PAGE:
In Asia, African merchants were renamed ‘traders.’ In this context, this term designates a commercial operator who carries out the wholesale of manufactured goods. He constantly adapts to consumer demand by directly canvassing factories to come up with better suited products. The trader is able to create his office or his trading company because on the one hand he has obtained a working visa or a long-term residence permit, and on the other hand, he has successfully transferred to the Guangzhou branch what was located in his home country or elsewhere (Thailand and Indonesia) after the company was recognized by the Chinese authorities. Providing the interface between suppliers and vendors, he offers a broad range of services (bargaining, warehousing, transit, customs clearance, interpretation, NICT . . .) to his African clientele. He opens branches in Lomé, Nairobi, or Addis Ababa for those who cannot travel to Asia. If these traders can export goods manufactured in Asia, the current Chinese legislation, unlike that which was effective in Hong Kong, does not allow them to import products from African farming. They cannot, therefore, offer services as competitive as those of Chinese traders since the latter are increasingly present in Africa, where they open shops in the center of African cities to sell Chinese goods (Bertoncello and Bredeloup 2007; Bertoncello 2009).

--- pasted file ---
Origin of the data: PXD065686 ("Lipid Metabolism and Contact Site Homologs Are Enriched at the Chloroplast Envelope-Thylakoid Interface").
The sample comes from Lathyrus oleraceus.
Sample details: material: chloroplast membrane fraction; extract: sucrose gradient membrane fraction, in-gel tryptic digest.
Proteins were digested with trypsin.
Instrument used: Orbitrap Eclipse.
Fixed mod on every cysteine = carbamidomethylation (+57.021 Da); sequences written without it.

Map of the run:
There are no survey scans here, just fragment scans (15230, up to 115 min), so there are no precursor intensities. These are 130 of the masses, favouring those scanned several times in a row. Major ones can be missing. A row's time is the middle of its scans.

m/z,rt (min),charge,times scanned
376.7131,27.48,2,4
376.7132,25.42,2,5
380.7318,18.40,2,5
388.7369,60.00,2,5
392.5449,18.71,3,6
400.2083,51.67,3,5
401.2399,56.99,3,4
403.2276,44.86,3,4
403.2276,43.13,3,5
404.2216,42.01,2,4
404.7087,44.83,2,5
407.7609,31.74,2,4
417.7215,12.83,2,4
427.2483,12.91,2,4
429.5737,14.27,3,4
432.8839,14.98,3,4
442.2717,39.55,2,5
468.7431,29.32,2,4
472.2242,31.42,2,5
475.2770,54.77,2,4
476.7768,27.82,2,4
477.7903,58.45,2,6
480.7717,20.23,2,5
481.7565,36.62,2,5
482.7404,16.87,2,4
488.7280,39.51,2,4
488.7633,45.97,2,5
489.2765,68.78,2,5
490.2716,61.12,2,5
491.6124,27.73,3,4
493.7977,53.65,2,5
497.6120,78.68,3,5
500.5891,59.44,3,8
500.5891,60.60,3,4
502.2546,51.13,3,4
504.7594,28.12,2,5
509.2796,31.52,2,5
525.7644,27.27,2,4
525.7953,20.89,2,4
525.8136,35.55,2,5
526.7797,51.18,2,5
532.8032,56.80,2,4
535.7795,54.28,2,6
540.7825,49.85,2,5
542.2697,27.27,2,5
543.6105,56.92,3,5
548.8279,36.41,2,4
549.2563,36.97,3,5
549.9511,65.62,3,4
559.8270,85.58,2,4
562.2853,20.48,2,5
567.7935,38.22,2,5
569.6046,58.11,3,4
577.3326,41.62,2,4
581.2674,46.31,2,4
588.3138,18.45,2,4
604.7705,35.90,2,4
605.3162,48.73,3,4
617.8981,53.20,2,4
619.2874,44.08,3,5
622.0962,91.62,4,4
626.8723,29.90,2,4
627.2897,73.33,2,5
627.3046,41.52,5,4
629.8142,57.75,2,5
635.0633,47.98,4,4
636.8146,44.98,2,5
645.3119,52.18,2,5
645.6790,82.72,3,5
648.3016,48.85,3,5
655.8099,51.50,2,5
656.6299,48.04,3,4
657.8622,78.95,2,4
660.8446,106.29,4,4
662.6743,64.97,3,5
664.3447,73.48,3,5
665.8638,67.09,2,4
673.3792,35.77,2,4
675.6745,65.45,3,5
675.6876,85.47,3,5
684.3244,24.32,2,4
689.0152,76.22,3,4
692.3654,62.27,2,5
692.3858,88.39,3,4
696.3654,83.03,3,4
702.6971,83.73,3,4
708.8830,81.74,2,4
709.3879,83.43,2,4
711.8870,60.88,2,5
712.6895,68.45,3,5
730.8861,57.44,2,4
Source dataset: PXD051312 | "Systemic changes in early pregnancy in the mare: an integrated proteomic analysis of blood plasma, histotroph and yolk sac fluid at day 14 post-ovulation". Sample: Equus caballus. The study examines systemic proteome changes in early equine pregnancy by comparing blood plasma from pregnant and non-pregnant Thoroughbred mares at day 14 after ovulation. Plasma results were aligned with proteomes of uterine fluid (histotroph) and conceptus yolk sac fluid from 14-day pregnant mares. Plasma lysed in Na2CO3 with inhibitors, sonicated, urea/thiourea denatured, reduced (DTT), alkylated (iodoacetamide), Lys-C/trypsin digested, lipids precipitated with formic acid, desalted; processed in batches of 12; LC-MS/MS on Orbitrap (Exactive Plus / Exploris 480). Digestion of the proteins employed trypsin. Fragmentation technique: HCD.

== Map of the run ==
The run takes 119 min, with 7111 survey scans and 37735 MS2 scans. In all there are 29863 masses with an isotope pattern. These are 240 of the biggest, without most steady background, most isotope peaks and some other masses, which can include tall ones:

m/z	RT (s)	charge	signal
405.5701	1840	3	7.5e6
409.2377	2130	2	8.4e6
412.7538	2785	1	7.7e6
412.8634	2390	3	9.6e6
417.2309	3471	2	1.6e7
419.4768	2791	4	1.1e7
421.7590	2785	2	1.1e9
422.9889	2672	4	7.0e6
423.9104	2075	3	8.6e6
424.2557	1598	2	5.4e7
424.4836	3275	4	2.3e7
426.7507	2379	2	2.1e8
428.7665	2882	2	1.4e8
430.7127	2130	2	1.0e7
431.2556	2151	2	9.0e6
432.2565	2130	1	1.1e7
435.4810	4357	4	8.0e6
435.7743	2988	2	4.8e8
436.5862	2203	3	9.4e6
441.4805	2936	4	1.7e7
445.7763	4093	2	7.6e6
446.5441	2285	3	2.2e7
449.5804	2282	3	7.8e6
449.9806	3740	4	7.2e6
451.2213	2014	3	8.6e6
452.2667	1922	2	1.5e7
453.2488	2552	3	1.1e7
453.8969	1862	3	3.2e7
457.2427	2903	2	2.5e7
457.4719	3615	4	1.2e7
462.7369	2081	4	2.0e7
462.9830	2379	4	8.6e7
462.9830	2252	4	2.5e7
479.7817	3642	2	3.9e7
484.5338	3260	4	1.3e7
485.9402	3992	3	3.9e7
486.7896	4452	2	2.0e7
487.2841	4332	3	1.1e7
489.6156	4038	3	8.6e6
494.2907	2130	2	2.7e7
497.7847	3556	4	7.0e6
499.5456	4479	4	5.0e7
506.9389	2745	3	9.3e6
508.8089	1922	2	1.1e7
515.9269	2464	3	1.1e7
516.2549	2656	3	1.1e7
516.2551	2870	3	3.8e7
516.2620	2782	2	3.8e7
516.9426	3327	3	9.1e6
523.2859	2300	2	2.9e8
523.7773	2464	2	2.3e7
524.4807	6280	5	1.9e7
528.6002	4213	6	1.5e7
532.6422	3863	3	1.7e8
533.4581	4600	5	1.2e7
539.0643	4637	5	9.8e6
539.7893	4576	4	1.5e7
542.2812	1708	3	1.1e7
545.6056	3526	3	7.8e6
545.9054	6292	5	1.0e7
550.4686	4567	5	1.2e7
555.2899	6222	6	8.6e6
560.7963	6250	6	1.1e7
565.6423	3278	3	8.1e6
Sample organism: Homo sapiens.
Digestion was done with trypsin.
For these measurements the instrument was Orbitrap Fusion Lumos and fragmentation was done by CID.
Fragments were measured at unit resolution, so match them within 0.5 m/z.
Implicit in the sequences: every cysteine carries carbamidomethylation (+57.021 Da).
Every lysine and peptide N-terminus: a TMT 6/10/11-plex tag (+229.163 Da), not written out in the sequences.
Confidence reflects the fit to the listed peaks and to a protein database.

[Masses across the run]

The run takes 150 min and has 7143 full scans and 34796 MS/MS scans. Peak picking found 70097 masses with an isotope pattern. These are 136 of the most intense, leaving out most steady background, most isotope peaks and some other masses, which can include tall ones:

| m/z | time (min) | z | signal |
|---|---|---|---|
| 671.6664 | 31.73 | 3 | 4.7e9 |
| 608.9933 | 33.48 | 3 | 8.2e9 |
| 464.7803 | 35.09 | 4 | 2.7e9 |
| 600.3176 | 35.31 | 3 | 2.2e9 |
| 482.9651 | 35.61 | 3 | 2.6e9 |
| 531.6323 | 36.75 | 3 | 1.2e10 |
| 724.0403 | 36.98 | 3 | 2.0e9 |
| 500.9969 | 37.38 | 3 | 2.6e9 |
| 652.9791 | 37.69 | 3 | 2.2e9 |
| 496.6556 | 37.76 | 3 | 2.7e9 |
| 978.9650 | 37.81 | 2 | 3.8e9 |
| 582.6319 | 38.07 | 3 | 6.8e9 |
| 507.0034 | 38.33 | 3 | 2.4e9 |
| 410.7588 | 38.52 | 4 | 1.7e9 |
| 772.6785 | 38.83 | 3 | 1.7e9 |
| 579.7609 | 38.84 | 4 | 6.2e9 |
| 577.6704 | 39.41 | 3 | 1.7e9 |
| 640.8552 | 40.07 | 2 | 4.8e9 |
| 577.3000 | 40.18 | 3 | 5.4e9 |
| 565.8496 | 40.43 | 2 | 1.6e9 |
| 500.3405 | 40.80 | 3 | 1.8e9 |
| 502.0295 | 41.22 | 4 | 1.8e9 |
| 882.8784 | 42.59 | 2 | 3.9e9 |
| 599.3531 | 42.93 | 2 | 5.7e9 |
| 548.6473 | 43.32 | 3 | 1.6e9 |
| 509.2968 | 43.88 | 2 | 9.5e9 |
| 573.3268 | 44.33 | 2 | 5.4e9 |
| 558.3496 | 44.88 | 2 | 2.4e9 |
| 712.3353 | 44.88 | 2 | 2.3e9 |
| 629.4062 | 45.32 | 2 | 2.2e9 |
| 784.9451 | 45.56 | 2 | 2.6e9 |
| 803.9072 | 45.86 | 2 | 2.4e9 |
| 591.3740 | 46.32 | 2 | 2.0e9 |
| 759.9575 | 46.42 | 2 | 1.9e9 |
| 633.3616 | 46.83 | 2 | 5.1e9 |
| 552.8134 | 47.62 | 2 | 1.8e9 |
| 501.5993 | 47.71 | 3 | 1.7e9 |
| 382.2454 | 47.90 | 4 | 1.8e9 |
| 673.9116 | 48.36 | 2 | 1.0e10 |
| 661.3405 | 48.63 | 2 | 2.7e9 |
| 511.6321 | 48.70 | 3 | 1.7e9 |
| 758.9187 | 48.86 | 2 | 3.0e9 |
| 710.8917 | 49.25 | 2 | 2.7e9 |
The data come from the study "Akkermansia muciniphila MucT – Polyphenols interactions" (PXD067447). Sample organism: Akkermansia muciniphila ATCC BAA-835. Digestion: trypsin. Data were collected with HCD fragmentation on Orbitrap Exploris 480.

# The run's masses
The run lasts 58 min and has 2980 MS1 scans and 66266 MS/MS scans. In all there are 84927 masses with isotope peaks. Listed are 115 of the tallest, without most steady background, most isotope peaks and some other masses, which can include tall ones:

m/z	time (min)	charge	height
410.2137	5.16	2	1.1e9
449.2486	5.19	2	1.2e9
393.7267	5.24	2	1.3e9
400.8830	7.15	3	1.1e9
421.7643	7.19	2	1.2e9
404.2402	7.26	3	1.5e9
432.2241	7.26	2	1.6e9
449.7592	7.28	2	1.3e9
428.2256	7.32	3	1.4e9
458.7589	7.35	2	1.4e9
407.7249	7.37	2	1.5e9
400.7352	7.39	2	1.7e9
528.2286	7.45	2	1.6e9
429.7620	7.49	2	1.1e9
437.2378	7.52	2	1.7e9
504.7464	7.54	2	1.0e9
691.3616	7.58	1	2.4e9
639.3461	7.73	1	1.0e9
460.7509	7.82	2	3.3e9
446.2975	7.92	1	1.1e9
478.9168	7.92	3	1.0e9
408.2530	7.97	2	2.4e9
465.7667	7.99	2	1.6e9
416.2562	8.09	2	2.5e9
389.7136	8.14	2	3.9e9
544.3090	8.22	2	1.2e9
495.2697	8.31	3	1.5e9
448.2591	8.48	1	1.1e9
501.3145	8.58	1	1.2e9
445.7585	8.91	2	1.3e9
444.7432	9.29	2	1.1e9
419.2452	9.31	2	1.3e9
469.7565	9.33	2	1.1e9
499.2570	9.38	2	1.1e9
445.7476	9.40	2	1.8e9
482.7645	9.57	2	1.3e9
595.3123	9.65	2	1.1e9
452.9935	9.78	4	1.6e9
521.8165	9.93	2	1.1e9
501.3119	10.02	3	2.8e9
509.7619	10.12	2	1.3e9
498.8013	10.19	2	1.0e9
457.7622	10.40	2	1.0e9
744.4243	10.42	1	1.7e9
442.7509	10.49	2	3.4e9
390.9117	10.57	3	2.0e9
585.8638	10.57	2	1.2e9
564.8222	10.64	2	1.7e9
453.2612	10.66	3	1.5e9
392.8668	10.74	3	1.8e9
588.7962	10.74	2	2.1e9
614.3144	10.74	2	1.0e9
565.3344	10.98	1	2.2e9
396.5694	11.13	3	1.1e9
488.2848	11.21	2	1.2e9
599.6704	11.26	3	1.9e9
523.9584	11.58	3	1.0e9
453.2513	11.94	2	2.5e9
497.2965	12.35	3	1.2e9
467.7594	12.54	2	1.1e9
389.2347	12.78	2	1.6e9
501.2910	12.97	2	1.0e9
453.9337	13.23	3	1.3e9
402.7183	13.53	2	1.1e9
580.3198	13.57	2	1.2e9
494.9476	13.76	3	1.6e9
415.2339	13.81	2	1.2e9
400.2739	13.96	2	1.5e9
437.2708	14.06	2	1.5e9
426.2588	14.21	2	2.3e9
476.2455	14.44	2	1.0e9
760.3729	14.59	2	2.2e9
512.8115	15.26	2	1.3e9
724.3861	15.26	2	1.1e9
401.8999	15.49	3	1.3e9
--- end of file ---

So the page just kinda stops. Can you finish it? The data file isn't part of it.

When their fellow countrymen encounter difficulties with the Chinese authorities because of their illegal situation, African traders intervene on their behalf. Thus Mr. H., responsible for the Nigerien community, said: ‘Every day there are problems: people who lose their money and visitors who do not know how to resolve their disagreements with their suppliers, so I am Mr. Fix-It slightly better, a problem solver.’6 These traders also exhibit social characteristics typical of the middlemen minorities described by Bonacich: residential segregation, schools in their own language, and a lack of political involvement. Specialized in certain activities, often trade, these ‘ethnic minorities’ play an intermediary economic role and tend to act as sojourners without planning to settle permanently. But despite these successes in linking up Chinese producers with African or European traveling sellers, they also struggle to reinforce their position as middlemen minorities in a local society with a strong labor division between the dominant productive elite and the minority of customers.